As someone frequently working with high school students, I’m always on the lookout for books that’ll resonate with the kids. Stephanie Fleshman, author of YA book Render, writes about what kind of male protagonists are frequently found in YA.
According to GalleyCat, YA eBook revenues increased 120.9% last year. The great news is whatever YA male character types keep you reading, it’s unlikely you’ll run out of books anytime soon. After a while contemplating my favorite YA reads, I noticed a pattern when it came to the male heroes in these stories. Without further ado, here’s a run-down of the 5 guys you’re likely to meet when reading a Young Adult novel…
When I think of broken, I think of Josh from Barry Lyga’s Boy Toy. The sad thing about Josh is that he knows he’s broken but blames himself instead of the person at fault.
When I think of vulnerable, two characters come to mind: Sam from Maggie Stiefvater’s Wolves of Mercy Falls series and Cabel from Lisa McMann’s Wake series. Cabel is doused with gasoline, then set on fire by his alcoholic father. He wants to be loved, yet is scared. What makes him strong in a not-in-your-face kind of way is that he wants to love. His lack of resentment and hate is what makes him attractive.
In Jennifer Brown’s Bitter End, Cole is the product of “like father, like son.” In Swati Avasthi’s YA novel Split, however, Jace is the product of being victimized by his own abuser. Unlike Cole, Jace is capable of remorse and guilt. He not only owns up to his actions, but he wants to pay for them. By comparison, Jace makes Cole look like a sociopath.
It’s no secret that Edward from Stephenie Meyer’s Twilight Saga is borderline stalker when it comes to Bella. She is his world entirely. In his mind, though, he is only being protective. So, is Edward protective, overprotective, or obsessive? You decide:
- Protective: Capable of or intended to protect someone or something.
- Overprotective: Having a tendency to protect someone, esp. a child, excessively.
- Obsessive: Of, relating to, characteristic of, or causing an obsession; Excessive in degree or nature.
A good example of this type of YA male lead character is Patch from Becca Fitzpatrick’s Hush, Hush series. Patch is 100% boy. He’s self-confident, strong, and stands his ground against Nora. Though he is dominating, I don’t believe it’s in a harmful or abusive manner.
In the second book, you get to see more into his heart as he begins to really care for Nora’s well-being.
By the third book, he’s thinking of Nora’s safety and how he can stay with her. He sacrifices what he wants in order to protect her and their relationship, which seems non-existent to Nora by this stage. Not everything is what it seems, though.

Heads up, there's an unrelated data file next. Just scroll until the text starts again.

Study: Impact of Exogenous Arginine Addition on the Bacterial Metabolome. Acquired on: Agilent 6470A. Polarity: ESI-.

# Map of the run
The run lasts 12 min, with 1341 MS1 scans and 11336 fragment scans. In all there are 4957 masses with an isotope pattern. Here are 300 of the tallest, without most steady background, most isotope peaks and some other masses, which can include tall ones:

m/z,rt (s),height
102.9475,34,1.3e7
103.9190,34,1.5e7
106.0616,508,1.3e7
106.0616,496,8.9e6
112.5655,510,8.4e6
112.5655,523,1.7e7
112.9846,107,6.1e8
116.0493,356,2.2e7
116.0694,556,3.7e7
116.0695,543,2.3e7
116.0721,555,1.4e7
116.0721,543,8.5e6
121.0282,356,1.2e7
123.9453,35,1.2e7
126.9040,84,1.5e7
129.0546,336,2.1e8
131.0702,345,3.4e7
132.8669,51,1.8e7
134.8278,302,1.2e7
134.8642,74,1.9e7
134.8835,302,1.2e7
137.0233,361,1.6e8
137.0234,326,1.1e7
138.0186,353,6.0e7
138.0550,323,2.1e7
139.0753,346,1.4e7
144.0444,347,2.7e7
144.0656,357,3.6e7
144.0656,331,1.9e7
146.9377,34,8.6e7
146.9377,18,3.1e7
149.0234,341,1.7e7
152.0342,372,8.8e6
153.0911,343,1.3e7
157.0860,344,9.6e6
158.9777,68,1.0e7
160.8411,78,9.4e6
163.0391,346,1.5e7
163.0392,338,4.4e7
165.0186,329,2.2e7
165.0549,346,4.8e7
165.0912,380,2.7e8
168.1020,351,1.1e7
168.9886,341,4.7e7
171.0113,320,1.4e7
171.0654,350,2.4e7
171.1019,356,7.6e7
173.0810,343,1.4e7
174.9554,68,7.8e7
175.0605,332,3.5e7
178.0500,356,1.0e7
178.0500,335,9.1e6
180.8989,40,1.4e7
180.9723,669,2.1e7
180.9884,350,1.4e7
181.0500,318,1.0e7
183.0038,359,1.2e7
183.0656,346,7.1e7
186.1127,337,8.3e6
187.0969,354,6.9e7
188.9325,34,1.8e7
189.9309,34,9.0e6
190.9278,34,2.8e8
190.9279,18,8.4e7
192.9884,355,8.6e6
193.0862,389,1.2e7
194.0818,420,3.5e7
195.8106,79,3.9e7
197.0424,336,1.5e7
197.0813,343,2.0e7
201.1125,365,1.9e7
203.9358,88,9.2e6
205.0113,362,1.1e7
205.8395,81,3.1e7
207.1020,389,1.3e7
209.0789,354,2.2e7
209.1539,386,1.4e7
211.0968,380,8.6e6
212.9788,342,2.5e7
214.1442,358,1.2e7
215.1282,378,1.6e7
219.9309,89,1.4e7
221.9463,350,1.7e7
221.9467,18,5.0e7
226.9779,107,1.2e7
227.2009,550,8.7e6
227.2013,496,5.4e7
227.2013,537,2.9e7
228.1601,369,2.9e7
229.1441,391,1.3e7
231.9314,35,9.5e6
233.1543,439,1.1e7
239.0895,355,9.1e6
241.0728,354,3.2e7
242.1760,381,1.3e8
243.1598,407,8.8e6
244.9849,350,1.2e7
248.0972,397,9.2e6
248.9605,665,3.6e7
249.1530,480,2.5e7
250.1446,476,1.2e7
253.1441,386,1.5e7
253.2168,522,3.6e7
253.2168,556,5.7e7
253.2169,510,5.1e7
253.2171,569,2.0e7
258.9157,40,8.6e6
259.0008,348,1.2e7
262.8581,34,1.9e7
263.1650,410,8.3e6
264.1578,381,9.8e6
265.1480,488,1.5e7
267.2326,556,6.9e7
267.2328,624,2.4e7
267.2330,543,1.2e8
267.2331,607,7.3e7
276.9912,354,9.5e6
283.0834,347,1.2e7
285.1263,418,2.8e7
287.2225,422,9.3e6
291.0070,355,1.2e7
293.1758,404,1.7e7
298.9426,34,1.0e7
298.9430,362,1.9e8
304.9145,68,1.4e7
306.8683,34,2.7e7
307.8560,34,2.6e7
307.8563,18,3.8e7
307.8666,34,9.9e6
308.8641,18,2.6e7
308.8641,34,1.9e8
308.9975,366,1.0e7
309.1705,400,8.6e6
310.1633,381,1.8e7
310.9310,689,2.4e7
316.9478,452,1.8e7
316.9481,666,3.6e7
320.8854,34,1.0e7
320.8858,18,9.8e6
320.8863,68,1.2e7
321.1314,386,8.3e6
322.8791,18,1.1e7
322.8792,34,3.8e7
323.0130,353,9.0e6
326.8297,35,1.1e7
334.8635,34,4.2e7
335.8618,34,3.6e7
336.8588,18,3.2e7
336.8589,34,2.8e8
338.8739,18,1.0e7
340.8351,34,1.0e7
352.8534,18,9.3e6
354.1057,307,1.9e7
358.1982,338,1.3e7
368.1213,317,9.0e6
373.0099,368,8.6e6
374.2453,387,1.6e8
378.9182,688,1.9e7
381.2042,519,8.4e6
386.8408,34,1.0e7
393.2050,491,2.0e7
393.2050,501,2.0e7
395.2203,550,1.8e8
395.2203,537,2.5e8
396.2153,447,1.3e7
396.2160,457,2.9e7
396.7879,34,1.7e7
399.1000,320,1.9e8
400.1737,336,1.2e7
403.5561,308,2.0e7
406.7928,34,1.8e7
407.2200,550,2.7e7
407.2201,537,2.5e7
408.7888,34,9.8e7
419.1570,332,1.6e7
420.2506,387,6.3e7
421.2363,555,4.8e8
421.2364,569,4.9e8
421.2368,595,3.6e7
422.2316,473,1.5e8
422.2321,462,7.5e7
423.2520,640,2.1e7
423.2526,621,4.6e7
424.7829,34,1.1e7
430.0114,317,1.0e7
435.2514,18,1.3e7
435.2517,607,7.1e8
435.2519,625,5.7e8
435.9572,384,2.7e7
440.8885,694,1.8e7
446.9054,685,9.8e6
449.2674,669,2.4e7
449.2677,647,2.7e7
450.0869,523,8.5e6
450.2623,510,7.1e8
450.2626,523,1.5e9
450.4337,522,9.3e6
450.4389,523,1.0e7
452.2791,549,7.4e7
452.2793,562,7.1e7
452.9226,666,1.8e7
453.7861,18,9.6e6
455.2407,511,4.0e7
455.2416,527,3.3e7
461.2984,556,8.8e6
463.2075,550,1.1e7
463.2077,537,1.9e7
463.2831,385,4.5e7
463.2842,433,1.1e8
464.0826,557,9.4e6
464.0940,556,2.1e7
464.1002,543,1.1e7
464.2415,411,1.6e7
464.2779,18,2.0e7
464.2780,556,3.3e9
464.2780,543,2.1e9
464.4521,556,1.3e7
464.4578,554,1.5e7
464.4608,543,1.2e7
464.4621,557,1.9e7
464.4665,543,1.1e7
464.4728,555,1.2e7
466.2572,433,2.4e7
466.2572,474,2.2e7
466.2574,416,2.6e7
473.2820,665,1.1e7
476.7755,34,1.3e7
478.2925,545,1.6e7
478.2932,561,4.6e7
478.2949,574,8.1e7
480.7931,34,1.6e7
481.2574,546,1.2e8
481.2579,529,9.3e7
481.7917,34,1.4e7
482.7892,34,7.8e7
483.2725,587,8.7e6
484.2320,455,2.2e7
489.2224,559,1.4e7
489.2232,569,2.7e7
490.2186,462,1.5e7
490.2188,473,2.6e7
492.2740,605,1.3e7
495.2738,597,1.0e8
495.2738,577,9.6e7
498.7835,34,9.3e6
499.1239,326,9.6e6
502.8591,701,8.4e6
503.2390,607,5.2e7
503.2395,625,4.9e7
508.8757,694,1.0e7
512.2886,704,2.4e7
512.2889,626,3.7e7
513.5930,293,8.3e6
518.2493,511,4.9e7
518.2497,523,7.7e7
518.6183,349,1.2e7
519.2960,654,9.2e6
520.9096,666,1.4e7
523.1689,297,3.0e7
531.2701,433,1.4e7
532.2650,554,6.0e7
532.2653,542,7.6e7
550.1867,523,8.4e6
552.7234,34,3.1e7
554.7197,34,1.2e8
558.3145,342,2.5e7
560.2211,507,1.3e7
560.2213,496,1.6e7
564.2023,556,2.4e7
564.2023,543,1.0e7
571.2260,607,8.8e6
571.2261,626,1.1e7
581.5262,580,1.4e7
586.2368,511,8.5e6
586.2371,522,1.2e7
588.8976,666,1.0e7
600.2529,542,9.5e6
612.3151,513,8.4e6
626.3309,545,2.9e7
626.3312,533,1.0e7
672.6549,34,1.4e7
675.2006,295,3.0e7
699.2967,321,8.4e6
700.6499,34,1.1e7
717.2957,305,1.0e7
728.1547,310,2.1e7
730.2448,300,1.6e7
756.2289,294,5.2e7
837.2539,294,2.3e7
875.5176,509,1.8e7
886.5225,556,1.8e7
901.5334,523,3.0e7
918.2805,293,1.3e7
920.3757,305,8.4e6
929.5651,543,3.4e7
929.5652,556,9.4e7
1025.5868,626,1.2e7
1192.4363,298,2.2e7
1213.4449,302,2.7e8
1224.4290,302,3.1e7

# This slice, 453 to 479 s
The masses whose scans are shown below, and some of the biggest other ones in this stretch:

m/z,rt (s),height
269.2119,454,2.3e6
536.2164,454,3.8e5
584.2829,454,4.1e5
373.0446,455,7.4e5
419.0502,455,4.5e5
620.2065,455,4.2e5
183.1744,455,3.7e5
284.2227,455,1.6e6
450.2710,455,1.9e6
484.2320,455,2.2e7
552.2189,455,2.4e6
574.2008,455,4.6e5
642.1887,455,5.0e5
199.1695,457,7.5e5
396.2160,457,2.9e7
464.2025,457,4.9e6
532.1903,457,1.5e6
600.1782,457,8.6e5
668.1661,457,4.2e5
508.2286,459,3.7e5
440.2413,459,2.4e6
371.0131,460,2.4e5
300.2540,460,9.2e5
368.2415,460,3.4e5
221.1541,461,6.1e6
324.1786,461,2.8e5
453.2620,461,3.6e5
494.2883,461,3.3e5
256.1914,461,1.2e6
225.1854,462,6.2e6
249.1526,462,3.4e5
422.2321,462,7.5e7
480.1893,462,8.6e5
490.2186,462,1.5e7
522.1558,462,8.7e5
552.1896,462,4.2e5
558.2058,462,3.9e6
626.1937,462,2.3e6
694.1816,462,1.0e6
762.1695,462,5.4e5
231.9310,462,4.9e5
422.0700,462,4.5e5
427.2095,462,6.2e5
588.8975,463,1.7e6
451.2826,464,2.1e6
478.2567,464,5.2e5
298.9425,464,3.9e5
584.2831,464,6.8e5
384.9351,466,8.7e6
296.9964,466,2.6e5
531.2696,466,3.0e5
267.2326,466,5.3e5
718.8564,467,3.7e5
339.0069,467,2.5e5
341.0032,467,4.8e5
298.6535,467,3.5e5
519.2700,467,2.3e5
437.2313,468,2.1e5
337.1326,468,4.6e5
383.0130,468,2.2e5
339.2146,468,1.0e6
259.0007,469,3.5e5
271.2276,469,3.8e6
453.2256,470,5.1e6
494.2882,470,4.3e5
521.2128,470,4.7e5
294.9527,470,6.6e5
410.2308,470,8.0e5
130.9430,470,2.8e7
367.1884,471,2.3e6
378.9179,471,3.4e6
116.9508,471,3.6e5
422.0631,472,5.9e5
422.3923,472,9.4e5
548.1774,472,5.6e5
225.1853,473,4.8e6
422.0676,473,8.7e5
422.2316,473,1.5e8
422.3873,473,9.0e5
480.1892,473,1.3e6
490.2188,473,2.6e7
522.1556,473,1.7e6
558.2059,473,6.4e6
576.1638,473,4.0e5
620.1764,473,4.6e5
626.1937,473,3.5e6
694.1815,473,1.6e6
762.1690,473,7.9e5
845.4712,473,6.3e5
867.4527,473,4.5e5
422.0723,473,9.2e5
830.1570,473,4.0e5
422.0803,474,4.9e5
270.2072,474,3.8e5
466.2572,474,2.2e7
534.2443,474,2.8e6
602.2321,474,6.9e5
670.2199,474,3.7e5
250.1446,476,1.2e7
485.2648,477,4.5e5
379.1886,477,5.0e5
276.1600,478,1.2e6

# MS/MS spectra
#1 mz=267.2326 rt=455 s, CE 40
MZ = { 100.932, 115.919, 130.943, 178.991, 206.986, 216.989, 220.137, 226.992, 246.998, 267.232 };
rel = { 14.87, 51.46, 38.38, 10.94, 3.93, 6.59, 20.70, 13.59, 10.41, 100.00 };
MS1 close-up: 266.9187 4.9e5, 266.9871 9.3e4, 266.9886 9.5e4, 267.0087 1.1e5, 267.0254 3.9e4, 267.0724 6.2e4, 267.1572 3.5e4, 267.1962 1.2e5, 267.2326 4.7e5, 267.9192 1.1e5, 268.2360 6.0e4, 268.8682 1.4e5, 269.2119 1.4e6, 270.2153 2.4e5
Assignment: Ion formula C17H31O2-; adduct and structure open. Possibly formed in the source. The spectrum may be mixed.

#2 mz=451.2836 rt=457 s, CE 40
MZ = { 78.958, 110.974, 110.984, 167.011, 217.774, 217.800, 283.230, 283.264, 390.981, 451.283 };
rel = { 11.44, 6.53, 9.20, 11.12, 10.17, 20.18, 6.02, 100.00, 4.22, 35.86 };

Other good examples are Alex from Simone Elkeles’s Perfect Chemistry and Avi from the same author’s How to Ruin series.
I’m going to start with Koldan from my own YA novel, Render. Koldan is firm but not so dominating that he feels the need to control. He’s confident and strong, but recognizes his weaknesses. He’s romantic in the sense that he will do whatever it takes to keep Raya safe, even if it means risking his own life. And he’s not afraid to show his feelings for Raya.
Now, I cannot move forward without mentioning Holder from Hopeless by Colleen Hoover. Thirteen years! Thirteen!!! That’s all I’m going to say. Those of you who have read Hopeless know exactly what I’m talking about. For those of you who haven’t, there’s nothing about this guy not to love.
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About Render: A betrayal born of blood. A curse for a gift. A love worth saving… Seventeen-year-old Raya Whitney thought she knew Koldan–until a sudden turn of events threatens both their lives. Get it on Amazon, Barnes & Noble, or iTunes.
Stephanie Fleshman graduated with a degree in psychology and has family throughout the United States as well as in Thessaloniki and Athens, Greece. Visit Stephanie on her website, Twitter, Facebook, or GoodReads.
I really like this post! I thought that I would be reading about stereotypes, but I think you’ve really delved into the psyche, rather than the assumption. In your experience, (since you mentioned that you work in high school) are these five types of boys true to real life?
In my experience – yes and no. Most kids are a mixture, depending on the situation and who’s around. They show a different side to their friends, their girlfriends, their moms, their teachers, their bosses. If you’re writing a well-rounded, three-dimensional character, I think you need to remember that. It makes them harder to write, but it makes them better to read.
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